Brendan Nelson is a decent, intelligent, moderate and generally rational politician, so his departure from Parliament is a loss to the Liberal Party, which appears increasingly lacking in such qualities.

Nelson did a reasonable job as the patsy who had to pick up the pieces when Peter Costello decided the job was too much like hard work, and would probably have done a better one if he had not been constantly and viciously white-anted by Malcolm Turnbull, who made it clear from the start that he believed the leadership was his by divine right.

Nelson had intended to remain unobtrusively on the back bench until the next election, but after enduring life under Turnbull for almost a year he decided enough was enough. However, before leaving he reverted to his previous incarnation as medical practitioner and gave Peter Hartcher in the Sydney Morning Herald a free diagnosis of his supplanter which deserves wider circulation.

Turnbull, reported the doctor, suffers from Narcissistic Personality Disorder, a complaint defined by “a pervasive pattern of grandiosity (in fantasy or behaviour), need for admiration and a lack of empathy”. There follows a list of more or less unpleasant symptoms culminating in “arrogant, haughty behaviour or attitudes”. Nelson elaborated from his own experience: “At first I though he was demanding, emotional and narcissistic, using his wealth and charm for seduction and always with a sinister threat just below the surface … most of the people who supported him (in the leadership ballot) voted for him to get rid of him.” In other words they assumed he would crash and burn, and they may yet be right.

Nelson himself, it must be said, has left little in the way of a political legacy. He supported Pauline Hanson; as education minister he believed the problems of under-funded state schools could be solved with the provision of a flag pole and a poster of Simpson’s donkey; as defence minister he was one of an ineffectual procession ritually bastardised by the military brass; and as opposition leader he manifestly failed to pull the coalition together into anything resembling an alternative government.

Yet for all his failings he had one thing going for him: he was not Malcolm Turnbull. And there are many in his own party who already miss him.

And speaking of past leaders … John Howard bobbed back up in the bowl last week to give us a bit of advice on, of all things, human rights. Truly the man has no shame.

The Prime Minister whose government incarcerated innocent children behind razor wire until they literally went mad and abandoned its own citizens to illegal imprisonment and torture by a foreign power now warns us that judges and lawyers should not be allowed to tamper with decisions made by politicians elected by “ordinary” people. Any attempt to change our unsurpassable current arrangements would represent the final triumph of elitism and be an abrogation of the very idea of the sovereignty of the people.

This is presumably what has happened in just about every other democracy on earth, where bills of rights are incorporated in the legal system or in many cases in the constitution. The model most often proposed for Australia would be comparatively mild: the bill would not have the force of law and the most judges could do would be to advise that apparent breaches had occurred. The politicians would retain the power to act or not as they saw fit.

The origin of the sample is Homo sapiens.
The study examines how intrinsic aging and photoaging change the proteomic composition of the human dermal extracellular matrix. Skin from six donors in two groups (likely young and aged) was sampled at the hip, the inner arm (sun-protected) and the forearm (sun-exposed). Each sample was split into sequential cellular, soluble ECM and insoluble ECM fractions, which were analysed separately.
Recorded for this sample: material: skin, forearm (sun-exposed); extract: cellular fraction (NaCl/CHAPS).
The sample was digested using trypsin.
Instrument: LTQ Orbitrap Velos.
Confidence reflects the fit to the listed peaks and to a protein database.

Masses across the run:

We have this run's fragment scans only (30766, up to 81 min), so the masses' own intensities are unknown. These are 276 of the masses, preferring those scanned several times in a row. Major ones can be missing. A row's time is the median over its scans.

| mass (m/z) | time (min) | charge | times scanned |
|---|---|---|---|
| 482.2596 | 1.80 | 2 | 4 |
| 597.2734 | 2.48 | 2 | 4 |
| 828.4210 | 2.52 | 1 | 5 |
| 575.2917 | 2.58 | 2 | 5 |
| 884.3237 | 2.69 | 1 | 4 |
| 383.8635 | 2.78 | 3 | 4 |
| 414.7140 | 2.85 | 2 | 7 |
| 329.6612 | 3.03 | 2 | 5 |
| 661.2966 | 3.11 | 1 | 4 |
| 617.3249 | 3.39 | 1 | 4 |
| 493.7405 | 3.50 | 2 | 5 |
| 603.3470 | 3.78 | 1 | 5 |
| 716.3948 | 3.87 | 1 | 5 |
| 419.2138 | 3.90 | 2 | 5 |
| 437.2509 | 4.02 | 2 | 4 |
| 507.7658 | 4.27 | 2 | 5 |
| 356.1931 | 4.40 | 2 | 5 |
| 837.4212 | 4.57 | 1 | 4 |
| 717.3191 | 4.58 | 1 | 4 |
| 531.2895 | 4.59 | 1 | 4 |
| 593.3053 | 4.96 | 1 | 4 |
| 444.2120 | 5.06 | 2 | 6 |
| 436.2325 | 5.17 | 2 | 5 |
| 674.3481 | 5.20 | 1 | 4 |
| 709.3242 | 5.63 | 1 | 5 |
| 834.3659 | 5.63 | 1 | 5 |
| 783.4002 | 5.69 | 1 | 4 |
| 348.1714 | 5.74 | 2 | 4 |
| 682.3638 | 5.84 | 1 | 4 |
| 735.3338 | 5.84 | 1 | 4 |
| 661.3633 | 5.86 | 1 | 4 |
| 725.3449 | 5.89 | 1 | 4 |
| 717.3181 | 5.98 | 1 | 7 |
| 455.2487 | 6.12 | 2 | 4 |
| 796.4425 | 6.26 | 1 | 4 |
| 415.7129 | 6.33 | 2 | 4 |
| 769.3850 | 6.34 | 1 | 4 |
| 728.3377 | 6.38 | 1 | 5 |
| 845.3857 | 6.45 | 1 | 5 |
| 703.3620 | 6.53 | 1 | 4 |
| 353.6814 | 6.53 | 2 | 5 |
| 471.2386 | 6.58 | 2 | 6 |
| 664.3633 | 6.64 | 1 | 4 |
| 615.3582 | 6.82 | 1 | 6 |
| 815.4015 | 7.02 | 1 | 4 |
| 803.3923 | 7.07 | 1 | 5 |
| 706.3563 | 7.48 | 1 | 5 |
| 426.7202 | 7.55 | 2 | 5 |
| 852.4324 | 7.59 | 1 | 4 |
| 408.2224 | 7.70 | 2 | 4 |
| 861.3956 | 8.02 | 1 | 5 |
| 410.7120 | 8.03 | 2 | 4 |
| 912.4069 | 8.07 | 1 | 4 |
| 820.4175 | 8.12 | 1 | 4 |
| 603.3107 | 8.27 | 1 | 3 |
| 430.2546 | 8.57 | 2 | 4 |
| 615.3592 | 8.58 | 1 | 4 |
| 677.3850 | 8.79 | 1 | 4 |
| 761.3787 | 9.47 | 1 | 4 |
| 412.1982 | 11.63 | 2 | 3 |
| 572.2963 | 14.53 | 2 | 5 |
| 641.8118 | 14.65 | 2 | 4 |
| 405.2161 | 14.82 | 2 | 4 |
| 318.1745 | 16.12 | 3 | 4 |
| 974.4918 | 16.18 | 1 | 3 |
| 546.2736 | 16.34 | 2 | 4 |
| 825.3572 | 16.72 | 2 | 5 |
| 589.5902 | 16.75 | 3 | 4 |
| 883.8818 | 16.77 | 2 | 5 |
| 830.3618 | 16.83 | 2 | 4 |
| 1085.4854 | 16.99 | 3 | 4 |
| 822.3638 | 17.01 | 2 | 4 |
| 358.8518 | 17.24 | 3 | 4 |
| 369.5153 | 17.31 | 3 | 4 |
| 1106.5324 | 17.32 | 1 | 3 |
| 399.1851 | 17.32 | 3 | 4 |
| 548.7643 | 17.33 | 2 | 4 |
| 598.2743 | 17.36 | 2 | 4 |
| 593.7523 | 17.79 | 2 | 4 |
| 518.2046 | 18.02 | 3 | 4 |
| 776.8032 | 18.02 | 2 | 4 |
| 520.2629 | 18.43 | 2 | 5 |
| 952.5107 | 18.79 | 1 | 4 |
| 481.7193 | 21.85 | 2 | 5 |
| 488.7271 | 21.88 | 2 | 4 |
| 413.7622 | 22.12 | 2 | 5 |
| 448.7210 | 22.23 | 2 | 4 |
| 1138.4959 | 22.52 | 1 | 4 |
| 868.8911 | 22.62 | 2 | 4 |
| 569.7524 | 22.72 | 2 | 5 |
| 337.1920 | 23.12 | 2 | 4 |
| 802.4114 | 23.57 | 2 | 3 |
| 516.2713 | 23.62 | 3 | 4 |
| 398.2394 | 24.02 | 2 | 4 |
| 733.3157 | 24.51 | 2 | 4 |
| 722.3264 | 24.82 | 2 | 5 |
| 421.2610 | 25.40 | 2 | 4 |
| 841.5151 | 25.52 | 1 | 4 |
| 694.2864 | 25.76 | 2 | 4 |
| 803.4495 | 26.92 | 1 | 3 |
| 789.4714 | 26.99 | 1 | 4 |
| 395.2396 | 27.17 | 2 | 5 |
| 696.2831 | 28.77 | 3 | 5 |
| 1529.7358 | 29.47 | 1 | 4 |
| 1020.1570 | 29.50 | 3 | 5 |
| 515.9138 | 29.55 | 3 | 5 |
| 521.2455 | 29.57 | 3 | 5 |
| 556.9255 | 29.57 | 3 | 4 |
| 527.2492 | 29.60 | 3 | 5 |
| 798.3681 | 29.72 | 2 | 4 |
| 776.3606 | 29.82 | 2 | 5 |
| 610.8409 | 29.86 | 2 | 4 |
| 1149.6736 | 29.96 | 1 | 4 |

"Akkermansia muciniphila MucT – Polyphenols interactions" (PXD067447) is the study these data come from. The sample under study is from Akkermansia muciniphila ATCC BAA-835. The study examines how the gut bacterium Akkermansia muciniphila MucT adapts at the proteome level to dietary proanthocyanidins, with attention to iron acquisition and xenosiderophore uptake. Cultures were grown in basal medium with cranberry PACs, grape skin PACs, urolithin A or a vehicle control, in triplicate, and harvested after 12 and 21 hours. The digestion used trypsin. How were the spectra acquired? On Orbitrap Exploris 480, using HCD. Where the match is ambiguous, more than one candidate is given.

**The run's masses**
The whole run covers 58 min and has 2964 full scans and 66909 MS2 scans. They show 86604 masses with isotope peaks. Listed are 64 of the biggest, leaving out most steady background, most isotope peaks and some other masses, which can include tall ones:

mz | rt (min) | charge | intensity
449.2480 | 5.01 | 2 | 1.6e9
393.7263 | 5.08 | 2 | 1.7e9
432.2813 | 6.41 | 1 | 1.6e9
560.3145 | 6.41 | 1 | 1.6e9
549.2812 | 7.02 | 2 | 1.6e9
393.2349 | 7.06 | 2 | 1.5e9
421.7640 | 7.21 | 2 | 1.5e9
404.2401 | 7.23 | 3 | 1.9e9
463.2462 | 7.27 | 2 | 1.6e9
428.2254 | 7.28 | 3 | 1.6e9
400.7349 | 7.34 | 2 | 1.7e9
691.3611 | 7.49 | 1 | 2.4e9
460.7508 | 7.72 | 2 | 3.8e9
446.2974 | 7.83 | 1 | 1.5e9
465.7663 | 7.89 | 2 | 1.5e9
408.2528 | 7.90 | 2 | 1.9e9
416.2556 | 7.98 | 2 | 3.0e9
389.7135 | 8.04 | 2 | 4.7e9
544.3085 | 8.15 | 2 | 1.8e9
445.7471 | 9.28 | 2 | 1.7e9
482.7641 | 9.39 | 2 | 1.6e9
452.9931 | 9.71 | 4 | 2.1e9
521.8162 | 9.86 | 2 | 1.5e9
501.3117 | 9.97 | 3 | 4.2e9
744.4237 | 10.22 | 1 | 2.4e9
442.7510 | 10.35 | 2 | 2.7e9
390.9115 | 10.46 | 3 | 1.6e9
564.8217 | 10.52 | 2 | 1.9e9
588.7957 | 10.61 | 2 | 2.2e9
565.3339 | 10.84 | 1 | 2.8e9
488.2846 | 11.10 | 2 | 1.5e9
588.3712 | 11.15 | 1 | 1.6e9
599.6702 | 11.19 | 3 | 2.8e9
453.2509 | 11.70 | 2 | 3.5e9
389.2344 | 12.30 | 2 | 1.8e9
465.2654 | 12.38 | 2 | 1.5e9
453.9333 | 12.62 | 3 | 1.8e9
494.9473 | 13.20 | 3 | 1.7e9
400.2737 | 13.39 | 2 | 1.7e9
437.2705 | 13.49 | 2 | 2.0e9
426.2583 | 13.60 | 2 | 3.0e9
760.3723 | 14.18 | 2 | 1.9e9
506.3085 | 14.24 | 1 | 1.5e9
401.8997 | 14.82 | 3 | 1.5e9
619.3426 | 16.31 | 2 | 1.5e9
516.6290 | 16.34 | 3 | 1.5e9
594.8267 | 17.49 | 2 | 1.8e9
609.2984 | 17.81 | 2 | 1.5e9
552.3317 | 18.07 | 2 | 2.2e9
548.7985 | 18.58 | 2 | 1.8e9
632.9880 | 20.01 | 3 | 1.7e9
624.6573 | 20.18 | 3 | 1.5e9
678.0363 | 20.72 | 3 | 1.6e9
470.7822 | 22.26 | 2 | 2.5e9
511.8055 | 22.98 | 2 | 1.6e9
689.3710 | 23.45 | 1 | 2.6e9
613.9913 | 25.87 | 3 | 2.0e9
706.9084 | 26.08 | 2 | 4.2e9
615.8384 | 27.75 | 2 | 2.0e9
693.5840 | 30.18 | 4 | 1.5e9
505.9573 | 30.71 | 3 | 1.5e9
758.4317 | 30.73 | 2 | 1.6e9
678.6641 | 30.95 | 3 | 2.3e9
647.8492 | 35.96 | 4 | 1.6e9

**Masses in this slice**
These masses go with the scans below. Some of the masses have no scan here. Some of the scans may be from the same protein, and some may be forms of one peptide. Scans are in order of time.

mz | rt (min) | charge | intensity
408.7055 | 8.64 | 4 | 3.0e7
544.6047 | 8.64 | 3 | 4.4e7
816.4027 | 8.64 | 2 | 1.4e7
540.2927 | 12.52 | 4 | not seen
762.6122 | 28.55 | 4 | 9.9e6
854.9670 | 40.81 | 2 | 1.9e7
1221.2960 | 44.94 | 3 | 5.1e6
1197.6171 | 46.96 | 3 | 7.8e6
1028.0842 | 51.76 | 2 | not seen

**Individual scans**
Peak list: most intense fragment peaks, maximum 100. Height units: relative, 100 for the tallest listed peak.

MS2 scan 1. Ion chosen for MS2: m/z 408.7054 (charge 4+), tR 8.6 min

But even that is too much for Honest John, fearless defender of the common man (and of the monarchy, but we’ll let that go for the present). Australia must stand alone, a bulwark against the creeping tide of international enhancement of liberty. He knows. Trust him.

And finally, a rare foray into state politics. The New South Wales Premier Nathan Rees, the latest in a long line of ring-ins, is apparently also headed for the tip as the godfathers of New South Wales Labor search vainly for someone — anyone — who can con the voters into not delivering too humiliating a thrashing in 2011. A win, of course, appears out of the question, but it would be nice to save a few seats as the basis for some sort of regrouping for next time around.

The problem is that it is not actually the leader who is the obstacle. Rees and his predecessor, Morris Iemma, are not exactly charisma machines, but both are presentable enough and, with a modicum of unified support, could have made as good a fist of it as anyone. It is the whole party that is well and truly on the nose after far too long in government and it is the party, not the leader, the electorate will punish on due course.

But if the public loathing had to be more precisely focused, the target would be not Rees, but the factional bosses and in particular the gruesome twosome of Eddie Obeid and Joe Tripodi. Rightly or wrongly these two are perceived as personifying everything that is wrong with the government: the arrogance, the thuggery, the croneyism, the lack of accountability, the manic desire for power and spoils of office, the unprincipled imperative of winning at any cost, whatever it takes.

Obeid and Tripodi have developed their own version of King Midas’ curse: everything they touch turns to excrement. But it is believed, at least in the party and in the media, that they are still the men; they cannot be challenged or crossed. So we have the paradox: no one can become leader without their patronage, but their patronage makes the leader unelectable.

It happened to Rees last week: Obeid denied he had withdrawn his support from the premier. The kiss of death. Rees will now sink still further in the polls and Obeid and Tripodi will have to find another protégé, another victim. Their political euthanasia is long overdue.

Peter Fray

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